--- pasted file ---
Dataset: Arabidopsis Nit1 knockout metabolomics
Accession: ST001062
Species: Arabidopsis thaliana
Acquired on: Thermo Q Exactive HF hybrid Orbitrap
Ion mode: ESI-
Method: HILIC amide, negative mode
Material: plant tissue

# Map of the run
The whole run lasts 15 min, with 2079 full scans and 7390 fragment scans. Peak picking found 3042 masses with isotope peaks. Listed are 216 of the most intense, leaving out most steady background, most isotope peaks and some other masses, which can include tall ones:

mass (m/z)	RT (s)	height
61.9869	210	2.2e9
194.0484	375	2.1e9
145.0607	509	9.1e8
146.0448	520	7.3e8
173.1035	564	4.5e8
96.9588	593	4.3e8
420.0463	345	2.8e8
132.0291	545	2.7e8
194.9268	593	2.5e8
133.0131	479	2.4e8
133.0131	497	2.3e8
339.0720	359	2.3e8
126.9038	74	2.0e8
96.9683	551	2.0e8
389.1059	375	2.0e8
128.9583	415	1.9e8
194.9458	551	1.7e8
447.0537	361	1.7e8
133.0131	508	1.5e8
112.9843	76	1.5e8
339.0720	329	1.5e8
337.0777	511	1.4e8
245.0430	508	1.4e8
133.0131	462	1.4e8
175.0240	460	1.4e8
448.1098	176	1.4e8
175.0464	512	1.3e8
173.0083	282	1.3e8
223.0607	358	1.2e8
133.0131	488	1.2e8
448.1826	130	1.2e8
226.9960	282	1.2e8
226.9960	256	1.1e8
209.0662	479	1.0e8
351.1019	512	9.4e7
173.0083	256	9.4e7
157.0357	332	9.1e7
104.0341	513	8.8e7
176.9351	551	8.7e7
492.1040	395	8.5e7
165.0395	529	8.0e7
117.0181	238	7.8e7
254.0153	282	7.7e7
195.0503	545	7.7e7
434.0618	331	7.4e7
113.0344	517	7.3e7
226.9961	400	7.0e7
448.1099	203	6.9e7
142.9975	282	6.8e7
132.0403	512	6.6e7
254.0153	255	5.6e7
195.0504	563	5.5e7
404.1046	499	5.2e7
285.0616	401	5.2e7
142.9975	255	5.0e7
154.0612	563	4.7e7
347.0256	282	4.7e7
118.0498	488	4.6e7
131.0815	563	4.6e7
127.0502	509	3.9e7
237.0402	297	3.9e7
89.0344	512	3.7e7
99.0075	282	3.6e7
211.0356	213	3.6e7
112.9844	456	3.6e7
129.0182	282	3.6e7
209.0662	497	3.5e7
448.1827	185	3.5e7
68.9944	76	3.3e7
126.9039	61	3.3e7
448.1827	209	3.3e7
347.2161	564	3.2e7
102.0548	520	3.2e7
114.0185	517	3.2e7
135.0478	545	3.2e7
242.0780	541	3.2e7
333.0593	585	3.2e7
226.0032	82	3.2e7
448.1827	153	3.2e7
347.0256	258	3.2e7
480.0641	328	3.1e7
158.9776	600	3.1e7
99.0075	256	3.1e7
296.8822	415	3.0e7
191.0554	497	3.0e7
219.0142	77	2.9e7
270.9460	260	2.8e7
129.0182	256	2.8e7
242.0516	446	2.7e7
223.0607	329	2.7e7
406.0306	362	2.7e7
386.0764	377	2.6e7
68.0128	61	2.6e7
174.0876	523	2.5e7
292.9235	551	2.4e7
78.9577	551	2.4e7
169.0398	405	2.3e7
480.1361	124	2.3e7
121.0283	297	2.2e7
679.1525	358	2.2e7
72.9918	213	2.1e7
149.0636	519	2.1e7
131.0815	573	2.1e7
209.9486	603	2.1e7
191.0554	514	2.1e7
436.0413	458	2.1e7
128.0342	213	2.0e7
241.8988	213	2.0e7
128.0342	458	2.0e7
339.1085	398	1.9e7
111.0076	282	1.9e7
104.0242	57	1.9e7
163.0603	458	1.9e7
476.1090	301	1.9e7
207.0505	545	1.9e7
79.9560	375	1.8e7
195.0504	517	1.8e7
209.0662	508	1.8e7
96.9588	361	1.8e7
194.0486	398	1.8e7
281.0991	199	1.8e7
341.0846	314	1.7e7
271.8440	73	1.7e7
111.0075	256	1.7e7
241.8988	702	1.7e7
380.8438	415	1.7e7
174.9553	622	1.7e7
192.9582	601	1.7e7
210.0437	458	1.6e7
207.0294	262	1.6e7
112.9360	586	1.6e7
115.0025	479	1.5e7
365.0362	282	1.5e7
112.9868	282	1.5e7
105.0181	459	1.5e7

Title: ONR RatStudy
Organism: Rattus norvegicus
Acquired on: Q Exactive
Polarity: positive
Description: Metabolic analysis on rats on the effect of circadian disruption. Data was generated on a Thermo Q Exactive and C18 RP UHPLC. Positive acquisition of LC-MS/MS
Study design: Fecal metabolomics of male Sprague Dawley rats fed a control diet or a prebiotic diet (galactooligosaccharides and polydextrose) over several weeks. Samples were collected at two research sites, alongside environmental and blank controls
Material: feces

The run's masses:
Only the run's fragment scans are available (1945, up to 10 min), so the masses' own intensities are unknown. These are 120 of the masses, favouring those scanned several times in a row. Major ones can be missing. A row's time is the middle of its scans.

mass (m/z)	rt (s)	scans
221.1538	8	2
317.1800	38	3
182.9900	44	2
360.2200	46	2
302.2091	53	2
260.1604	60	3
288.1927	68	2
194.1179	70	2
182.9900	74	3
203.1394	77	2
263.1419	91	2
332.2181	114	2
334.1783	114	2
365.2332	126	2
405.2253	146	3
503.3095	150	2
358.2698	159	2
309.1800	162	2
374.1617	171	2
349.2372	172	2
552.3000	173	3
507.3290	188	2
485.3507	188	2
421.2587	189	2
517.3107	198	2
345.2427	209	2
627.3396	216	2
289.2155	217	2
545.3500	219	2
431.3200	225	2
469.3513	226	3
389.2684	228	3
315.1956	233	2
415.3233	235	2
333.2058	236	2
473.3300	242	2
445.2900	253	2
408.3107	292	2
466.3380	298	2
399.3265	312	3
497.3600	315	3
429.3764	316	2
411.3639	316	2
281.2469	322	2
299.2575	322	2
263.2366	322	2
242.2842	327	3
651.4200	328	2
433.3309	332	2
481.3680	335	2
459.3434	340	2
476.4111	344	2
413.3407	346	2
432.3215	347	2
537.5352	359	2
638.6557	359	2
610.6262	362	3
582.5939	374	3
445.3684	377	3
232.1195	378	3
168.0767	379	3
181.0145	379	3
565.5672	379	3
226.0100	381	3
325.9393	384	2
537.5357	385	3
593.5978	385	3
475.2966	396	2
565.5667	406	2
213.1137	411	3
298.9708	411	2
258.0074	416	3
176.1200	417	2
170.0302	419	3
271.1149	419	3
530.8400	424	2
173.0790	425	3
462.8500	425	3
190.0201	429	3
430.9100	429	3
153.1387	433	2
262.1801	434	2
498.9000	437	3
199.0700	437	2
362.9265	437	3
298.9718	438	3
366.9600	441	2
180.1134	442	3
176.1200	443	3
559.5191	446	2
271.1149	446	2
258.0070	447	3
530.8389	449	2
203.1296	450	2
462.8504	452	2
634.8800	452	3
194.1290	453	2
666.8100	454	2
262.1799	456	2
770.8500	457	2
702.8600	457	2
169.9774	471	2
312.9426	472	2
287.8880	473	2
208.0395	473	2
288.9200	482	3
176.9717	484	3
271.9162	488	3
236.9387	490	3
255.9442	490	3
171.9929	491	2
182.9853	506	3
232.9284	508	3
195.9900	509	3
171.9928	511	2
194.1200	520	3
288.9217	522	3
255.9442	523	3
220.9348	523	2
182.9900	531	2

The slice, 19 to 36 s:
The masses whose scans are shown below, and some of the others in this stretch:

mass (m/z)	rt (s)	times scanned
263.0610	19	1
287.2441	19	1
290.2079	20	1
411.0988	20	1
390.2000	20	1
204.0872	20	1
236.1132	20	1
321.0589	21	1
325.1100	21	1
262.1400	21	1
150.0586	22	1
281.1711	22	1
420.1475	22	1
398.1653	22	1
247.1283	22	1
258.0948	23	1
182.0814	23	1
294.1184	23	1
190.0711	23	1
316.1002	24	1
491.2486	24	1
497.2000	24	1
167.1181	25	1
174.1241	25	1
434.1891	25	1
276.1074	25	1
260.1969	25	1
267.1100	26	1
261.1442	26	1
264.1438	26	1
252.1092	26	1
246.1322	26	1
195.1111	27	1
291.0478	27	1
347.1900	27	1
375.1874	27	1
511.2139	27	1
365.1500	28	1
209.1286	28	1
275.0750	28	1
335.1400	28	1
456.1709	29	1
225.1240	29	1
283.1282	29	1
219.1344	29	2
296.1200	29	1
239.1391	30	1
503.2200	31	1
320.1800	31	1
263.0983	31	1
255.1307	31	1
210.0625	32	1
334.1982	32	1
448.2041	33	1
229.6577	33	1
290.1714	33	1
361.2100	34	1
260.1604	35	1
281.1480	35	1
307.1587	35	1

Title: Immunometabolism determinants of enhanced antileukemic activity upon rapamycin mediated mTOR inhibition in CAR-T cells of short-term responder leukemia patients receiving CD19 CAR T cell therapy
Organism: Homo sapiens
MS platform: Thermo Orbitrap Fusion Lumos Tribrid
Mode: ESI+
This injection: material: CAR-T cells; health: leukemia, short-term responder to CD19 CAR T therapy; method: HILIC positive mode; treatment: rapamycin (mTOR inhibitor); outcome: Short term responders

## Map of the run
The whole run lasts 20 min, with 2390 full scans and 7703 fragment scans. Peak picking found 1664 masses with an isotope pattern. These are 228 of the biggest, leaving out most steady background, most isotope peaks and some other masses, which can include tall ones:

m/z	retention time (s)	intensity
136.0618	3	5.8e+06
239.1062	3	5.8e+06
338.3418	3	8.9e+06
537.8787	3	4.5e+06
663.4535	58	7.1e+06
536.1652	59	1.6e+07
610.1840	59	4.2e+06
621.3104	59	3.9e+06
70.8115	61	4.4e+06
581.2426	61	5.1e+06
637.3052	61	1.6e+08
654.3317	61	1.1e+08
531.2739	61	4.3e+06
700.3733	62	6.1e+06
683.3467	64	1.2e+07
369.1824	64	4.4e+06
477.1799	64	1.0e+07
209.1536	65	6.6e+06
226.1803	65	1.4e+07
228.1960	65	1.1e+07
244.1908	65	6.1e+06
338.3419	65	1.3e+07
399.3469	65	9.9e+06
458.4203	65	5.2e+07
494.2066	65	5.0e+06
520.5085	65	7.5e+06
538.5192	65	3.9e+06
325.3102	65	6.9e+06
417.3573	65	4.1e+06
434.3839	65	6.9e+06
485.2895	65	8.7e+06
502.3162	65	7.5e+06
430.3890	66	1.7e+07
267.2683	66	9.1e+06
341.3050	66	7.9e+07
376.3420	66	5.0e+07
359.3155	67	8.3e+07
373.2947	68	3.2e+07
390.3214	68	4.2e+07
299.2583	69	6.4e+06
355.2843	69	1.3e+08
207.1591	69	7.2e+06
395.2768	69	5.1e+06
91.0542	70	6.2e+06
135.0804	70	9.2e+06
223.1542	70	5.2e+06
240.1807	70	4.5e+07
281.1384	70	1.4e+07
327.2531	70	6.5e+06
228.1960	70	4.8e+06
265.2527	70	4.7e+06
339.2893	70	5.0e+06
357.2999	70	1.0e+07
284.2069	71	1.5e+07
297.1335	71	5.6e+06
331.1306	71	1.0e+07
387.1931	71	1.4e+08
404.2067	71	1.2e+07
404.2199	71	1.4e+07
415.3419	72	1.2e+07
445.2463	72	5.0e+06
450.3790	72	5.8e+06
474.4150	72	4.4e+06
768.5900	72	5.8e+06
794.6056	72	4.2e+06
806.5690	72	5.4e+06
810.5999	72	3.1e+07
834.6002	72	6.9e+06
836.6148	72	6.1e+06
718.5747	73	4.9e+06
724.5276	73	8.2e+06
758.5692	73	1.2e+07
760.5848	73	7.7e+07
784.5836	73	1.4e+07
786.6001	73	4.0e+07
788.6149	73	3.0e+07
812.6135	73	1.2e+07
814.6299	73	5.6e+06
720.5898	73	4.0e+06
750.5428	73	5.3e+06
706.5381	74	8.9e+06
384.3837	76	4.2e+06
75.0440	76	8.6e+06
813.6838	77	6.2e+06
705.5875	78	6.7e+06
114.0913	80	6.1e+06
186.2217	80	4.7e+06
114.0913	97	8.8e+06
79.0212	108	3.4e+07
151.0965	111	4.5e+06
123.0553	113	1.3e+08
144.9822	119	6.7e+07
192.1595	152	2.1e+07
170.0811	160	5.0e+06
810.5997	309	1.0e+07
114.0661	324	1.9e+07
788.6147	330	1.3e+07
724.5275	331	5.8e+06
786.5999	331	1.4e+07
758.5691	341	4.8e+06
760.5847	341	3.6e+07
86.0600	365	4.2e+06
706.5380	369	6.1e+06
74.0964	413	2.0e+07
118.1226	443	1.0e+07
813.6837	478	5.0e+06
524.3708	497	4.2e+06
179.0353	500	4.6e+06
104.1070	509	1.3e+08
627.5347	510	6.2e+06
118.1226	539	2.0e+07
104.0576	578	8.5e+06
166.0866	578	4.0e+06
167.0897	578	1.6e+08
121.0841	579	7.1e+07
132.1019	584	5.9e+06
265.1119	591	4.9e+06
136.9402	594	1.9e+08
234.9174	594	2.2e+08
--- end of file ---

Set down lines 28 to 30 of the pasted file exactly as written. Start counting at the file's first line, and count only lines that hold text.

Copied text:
447.0537	361	1.7e8
133.0131	508	1.5e8
112.9843	76	1.5e8